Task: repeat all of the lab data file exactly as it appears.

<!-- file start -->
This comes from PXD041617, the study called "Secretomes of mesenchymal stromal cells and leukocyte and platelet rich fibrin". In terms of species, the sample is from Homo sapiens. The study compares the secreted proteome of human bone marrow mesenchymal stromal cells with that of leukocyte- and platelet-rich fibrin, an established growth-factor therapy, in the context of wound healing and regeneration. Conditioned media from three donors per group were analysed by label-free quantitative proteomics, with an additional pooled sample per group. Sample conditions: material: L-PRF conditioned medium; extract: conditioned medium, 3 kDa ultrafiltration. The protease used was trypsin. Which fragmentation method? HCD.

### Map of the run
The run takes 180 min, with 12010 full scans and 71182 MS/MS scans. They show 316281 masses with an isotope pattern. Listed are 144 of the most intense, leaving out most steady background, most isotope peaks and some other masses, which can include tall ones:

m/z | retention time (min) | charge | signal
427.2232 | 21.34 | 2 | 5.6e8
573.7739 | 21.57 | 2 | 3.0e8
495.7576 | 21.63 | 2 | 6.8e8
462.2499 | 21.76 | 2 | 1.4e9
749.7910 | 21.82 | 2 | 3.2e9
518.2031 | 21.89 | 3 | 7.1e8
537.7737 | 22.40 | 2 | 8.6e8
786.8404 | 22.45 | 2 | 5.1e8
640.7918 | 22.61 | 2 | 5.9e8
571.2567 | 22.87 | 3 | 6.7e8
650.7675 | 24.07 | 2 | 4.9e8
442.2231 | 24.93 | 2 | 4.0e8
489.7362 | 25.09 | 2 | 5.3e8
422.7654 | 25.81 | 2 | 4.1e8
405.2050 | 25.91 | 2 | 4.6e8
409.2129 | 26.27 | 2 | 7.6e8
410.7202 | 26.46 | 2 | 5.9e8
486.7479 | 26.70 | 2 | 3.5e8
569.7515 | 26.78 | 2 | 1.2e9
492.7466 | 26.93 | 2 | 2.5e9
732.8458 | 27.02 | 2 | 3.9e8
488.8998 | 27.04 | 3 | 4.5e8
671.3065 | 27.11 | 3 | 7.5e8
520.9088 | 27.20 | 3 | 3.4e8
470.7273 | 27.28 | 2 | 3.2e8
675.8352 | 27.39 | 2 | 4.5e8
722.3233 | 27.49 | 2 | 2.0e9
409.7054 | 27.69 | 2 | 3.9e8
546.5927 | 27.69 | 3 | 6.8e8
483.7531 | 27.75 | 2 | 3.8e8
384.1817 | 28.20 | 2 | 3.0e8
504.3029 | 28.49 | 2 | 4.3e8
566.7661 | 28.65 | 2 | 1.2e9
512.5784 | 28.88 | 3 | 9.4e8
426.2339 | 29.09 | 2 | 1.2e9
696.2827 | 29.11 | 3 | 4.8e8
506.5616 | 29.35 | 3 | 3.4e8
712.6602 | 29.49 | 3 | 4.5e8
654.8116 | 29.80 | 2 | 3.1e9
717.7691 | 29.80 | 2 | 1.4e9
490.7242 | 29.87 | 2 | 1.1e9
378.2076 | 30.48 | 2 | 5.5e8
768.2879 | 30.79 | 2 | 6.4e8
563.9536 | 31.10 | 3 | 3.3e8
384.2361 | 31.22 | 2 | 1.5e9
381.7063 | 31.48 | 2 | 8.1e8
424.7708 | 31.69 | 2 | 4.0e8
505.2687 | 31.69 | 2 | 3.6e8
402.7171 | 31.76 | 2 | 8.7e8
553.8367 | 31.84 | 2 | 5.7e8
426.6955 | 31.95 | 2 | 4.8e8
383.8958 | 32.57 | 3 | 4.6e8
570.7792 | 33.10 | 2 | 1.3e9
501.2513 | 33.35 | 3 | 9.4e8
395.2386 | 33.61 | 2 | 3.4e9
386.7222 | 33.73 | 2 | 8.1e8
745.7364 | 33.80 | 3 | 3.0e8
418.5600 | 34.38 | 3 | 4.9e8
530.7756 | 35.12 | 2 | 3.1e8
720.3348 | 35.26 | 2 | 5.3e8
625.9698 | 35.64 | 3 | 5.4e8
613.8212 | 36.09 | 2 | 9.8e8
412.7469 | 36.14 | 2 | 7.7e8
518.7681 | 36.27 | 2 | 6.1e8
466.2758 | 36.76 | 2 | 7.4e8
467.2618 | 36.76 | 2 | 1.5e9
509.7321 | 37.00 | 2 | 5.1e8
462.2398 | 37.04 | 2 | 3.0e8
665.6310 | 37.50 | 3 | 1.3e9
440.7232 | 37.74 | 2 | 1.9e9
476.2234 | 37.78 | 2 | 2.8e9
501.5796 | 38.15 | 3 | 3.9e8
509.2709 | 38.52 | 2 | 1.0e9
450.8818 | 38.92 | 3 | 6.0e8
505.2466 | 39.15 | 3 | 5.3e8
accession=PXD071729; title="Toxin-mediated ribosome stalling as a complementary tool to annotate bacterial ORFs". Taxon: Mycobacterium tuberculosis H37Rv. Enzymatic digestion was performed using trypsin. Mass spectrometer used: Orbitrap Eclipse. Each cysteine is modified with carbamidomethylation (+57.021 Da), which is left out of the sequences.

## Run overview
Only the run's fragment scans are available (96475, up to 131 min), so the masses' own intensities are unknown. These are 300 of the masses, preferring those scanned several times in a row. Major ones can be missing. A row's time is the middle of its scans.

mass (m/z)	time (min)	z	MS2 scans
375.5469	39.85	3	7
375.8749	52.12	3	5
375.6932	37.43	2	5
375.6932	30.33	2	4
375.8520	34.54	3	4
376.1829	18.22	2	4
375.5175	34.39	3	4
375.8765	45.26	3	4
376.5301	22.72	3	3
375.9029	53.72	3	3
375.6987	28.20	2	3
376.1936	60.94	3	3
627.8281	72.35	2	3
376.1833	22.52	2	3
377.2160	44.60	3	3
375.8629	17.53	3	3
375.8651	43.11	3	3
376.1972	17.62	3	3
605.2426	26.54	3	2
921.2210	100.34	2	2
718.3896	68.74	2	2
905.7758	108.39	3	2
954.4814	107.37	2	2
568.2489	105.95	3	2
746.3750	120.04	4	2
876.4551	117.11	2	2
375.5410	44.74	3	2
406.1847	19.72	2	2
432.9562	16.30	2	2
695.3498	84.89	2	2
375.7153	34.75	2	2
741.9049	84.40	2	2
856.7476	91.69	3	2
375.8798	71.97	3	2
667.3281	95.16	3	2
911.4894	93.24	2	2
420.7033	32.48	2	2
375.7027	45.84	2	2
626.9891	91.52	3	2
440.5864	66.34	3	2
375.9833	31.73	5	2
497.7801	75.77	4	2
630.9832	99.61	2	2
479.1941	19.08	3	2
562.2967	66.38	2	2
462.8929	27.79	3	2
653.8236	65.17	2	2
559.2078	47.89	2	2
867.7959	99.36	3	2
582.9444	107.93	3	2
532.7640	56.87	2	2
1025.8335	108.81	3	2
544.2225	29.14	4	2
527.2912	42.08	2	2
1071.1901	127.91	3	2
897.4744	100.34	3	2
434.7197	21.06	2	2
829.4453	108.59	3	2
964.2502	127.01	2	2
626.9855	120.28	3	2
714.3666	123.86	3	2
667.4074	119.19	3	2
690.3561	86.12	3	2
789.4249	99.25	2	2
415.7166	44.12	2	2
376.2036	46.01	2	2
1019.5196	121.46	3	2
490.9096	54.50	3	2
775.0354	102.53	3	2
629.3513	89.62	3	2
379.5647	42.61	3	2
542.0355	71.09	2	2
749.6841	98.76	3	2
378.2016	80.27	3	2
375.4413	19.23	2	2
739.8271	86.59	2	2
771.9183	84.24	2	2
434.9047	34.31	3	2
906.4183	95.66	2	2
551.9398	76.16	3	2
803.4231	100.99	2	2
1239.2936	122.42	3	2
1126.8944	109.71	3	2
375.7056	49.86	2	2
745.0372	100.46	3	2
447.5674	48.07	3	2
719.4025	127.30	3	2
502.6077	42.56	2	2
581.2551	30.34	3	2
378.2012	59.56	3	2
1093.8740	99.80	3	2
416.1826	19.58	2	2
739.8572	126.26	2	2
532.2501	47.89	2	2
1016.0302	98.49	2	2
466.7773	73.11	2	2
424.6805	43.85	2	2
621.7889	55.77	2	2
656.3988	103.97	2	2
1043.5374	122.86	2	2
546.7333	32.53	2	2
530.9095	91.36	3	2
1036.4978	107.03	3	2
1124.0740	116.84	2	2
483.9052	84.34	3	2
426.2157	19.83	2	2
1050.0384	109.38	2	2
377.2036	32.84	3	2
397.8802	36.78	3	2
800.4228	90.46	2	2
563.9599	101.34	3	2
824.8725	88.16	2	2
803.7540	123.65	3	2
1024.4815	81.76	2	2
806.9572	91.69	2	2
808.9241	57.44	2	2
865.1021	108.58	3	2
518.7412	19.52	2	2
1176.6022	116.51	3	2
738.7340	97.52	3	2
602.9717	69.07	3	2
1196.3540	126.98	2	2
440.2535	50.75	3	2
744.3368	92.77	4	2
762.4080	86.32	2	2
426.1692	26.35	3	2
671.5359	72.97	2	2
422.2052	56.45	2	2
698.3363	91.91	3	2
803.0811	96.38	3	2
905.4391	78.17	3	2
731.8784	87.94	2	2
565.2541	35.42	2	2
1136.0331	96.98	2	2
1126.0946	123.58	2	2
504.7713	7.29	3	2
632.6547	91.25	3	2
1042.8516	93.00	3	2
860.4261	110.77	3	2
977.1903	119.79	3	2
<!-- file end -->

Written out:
This comes from PXD041617, the study called "Secretomes of mesenchymal stromal cells and leukocyte and platelet rich fibrin". In terms of species, the sample is from Homo sapiens. The study compares the secreted proteome of human bone marrow mesenchymal stromal cells with that of leukocyte- and platelet-rich fibrin, an established growth-factor therapy, in the context of wound healing and regeneration. Conditioned media from three donors per group were analysed by label-free quantitative proteomics, with an additional pooled sample per group. Sample conditions: material: L-PRF conditioned medium; extract: conditioned medium, 3 kDa ultrafiltration. The protease used was trypsin. Which fragmentation method? HCD.

### Map of the run
The run takes 180 min, with 12010 full scans and 71182 MS/MS scans. They show 316281 masses with an isotope pattern. Listed are 144 of the most intense, leaving out most steady background, most isotope peaks and some other masses, which can include tall ones:

m/z | retention time (min) | charge | signal
427.2232 | 21.34 | 2 | 5.6e8
573.7739 | 21.57 | 2 | 3.0e8
495.7576 | 21.63 | 2 | 6.8e8
462.2499 | 21.76 | 2 | 1.4e9
749.7910 | 21.82 | 2 | 3.2e9
518.2031 | 21.89 | 3 | 7.1e8
537.7737 | 22.40 | 2 | 8.6e8
786.8404 | 22.45 | 2 | 5.1e8
640.7918 | 22.61 | 2 | 5.9e8
571.2567 | 22.87 | 3 | 6.7e8
650.7675 | 24.07 | 2 | 4.9e8
442.2231 | 24.93 | 2 | 4.0e8
489.7362 | 25.09 | 2 | 5.3e8
422.7654 | 25.81 | 2 | 4.1e8
405.2050 | 25.91 | 2 | 4.6e8
409.2129 | 26.27 | 2 | 7.6e8
410.7202 | 26.46 | 2 | 5.9e8
486.7479 | 26.70 | 2 | 3.5e8
569.7515 | 26.78 | 2 | 1.2e9
492.7466 | 26.93 | 2 | 2.5e9
732.8458 | 27.02 | 2 | 3.9e8
488.8998 | 27.04 | 3 | 4.5e8
671.3065 | 27.11 | 3 | 7.5e8
520.9088 | 27.20 | 3 | 3.4e8
470.7273 | 27.28 | 2 | 3.2e8
675.8352 | 27.39 | 2 | 4.5e8
722.3233 | 27.49 | 2 | 2.0e9
409.7054 | 27.69 | 2 | 3.9e8
546.5927 | 27.69 | 3 | 6.8e8
483.7531 | 27.75 | 2 | 3.8e8
384.1817 | 28.20 | 2 | 3.0e8
504.3029 | 28.49 | 2 | 4.3e8
566.7661 | 28.65 | 2 | 1.2e9
512.5784 | 28.88 | 3 | 9.4e8
426.2339 | 29.09 | 2 | 1.2e9
696.2827 | 29.11 | 3 | 4.8e8
506.5616 | 29.35 | 3 | 3.4e8
712.6602 | 29.49 | 3 | 4.5e8
654.8116 | 29.80 | 2 | 3.1e9
717.7691 | 29.80 | 2 | 1.4e9
490.7242 | 29.87 | 2 | 1.1e9
378.2076 | 30.48 | 2 | 5.5e8
768.2879 | 30.79 | 2 | 6.4e8
563.9536 | 31.10 | 3 | 3.3e8
384.2361 | 31.22 | 2 | 1.5e9
381.7063 | 31.48 | 2 | 8.1e8
424.7708 | 31.69 | 2 | 4.0e8
505.2687 | 31.69 | 2 | 3.6e8
402.7171 | 31.76 | 2 | 8.7e8
553.8367 | 31.84 | 2 | 5.7e8
426.6955 | 31.95 | 2 | 4.8e8
383.8958 | 32.57 | 3 | 4.6e8
570.7792 | 33.10 | 2 | 1.3e9
501.2513 | 33.35 | 3 | 9.4e8
395.2386 | 33.61 | 2 | 3.4e9
386.7222 | 33.73 | 2 | 8.1e8
745.7364 | 33.80 | 3 | 3.0e8
418.5600 | 34.38 | 3 | 4.9e8
530.7756 | 35.12 | 2 | 3.1e8
720.3348 | 35.26 | 2 | 5.3e8
625.9698 | 35.64 | 3 | 5.4e8
613.8212 | 36.09 | 2 | 9.8e8
412.7469 | 36.14 | 2 | 7.7e8
518.7681 | 36.27 | 2 | 6.1e8
466.2758 | 36.76 | 2 | 7.4e8
467.2618 | 36.76 | 2 | 1.5e9
509.7321 | 37.00 | 2 | 5.1e8
462.2398 | 37.04 | 2 | 3.0e8
665.6310 | 37.50 | 3 | 1.3e9
440.7232 | 37.74 | 2 | 1.9e9
476.2234 | 37.78 | 2 | 2.8e9
501.5796 | 38.15 | 3 | 3.9e8
509.2709 | 38.52 | 2 | 1.0e9
450.8818 | 38.92 | 3 | 6.0e8
505.2466 | 39.15 | 3 | 5.3e8
accession=PXD071729; title="Toxin-mediated ribosome stalling as a complementary tool to annotate bacterial ORFs". Taxon: Mycobacterium tuberculosis H37Rv. Enzymatic digestion was performed using trypsin. Mass spectrometer used: Orbitrap Eclipse. Each cysteine is modified with carbamidomethylation (+57.021 Da), which is left out of the sequences.

## Run overview
Only the run's fragment scans are available (96475, up to 131 min), so the masses' own intensities are unknown. These are 300 of the masses, preferring those scanned several times in a row. Major ones can be missing. A row's time is the middle of its scans.

mass (m/z)	time (min)	z	MS2 scans
375.5469	39.85	3	7
375.8749	52.12	3	5
375.6932	37.43	2	5
375.6932	30.33	2	4
375.8520	34.54	3	4
376.1829	18.22	2	4
375.5175	34.39	3	4
375.8765	45.26	3	4
376.5301	22.72	3	3
375.9029	53.72	3	3
375.6987	28.20	2	3
376.1936	60.94	3	3
627.8281	72.35	2	3
376.1833	22.52	2	3
377.2160	44.60	3	3
375.8629	17.53	3	3
375.8651	43.11	3	3
376.1972	17.62	3	3
605.2426	26.54	3	2
921.2210	100.34	2	2
718.3896	68.74	2	2
905.7758	108.39	3	2
954.4814	107.37	2	2
568.2489	105.95	3	2
746.3750	120.04	4	2
876.4551	117.11	2	2
375.5410	44.74	3	2
406.1847	19.72	2	2
432.9562	16.30	2	2
695.3498	84.89	2	2
375.7153	34.75	2	2
741.9049	84.40	2	2
856.7476	91.69	3	2
375.8798	71.97	3	2
667.3281	95.16	3	2
911.4894	93.24	2	2
420.7033	32.48	2	2
375.7027	45.84	2	2
626.9891	91.52	3	2
440.5864	66.34	3	2
375.9833	31.73	5	2
497.7801	75.77	4	2
630.9832	99.61	2	2
479.1941	19.08	3	2
562.2967	66.38	2	2
462.8929	27.79	3	2
653.8236	65.17	2	2
559.2078	47.89	2	2
867.7959	99.36	3	2
582.9444	107.93	3	2
532.7640	56.87	2	2
1025.8335	108.81	3	2
544.2225	29.14	4	2
527.2912	42.08	2	2
1071.1901	127.91	3	2
897.4744	100.34	3	2
434.7197	21.06	2	2
829.4453	108.59	3	2
964.2502	127.01	2	2
626.9855	120.28	3	2
714.3666	123.86	3	2
667.4074	119.19	3	2
690.3561	86.12	3	2
789.4249	99.25	2	2
415.7166	44.12	2	2
376.2036	46.01	2	2
1019.5196	121.46	3	2
490.9096	54.50	3	2
775.0354	102.53	3	2
629.3513	89.62	3	2
379.5647	42.61	3	2
542.0355	71.09	2	2
749.6841	98.76	3	2
378.2016	80.27	3	2
375.4413	19.23	2	2
739.8271	86.59	2	2
771.9183	84.24	2	2
434.9047	34.31	3	2
906.4183	95.66	2	2
551.9398	76.16	3	2
803.4231	100.99	2	2
1239.2936	122.42	3	2
1126.8944	109.71	3	2
375.7056	49.86	2	2
745.0372	100.46	3	2
447.5674	48.07	3	2
719.4025	127.30	3	2
502.6077	42.56	2	2
581.2551	30.34	3	2
378.2012	59.56	3	2
1093.8740	99.80	3	2
416.1826	19.58	2	2
739.8572	126.26	2	2
532.2501	47.89	2	2
1016.0302	98.49	2	2
466.7773	73.11	2	2
424.6805	43.85	2	2
621.7889	55.77	2	2
656.3988	103.97	2	2
1043.5374	122.86	2	2
546.7333	32.53	2	2
530.9095	91.36	3	2
1036.4978	107.03	3	2
1124.0740	116.84	2	2
483.9052	84.34	3	2
426.2157	19.83	2	2
1050.0384	109.38	2	2
377.2036	32.84	3	2
397.8802	36.78	3	2
800.4228	90.46	2	2
563.9599	101.34	3	2
824.8725	88.16	2	2
803.7540	123.65	3	2
1024.4815	81.76	2	2
806.9572	91.69	2	2
808.9241	57.44	2	2
865.1021	108.58	3	2
518.7412	19.52	2	2
1176.6022	116.51	3	2
738.7340	97.52	3	2
602.9717	69.07	3	2
1196.3540	126.98	2	2
440.2535	50.75	3	2
744.3368	92.77	4	2
762.4080	86.32	2	2
426.1692	26.35	3	2
671.5359	72.97	2	2
422.2052	56.45	2	2
698.3363	91.91	3	2
803.0811	96.38	3	2
905.4391	78.17	3	2
731.8784	87.94	2	2
565.2541	35.42	2	2
1136.0331	96.98	2	2
1126.0946	123.58	2	2
504.7713	7.29	3	2
632.6547	91.25	3	2
1042.8516	93.00	3	2
860.4261	110.77	3	2
977.1903	119.79	3	2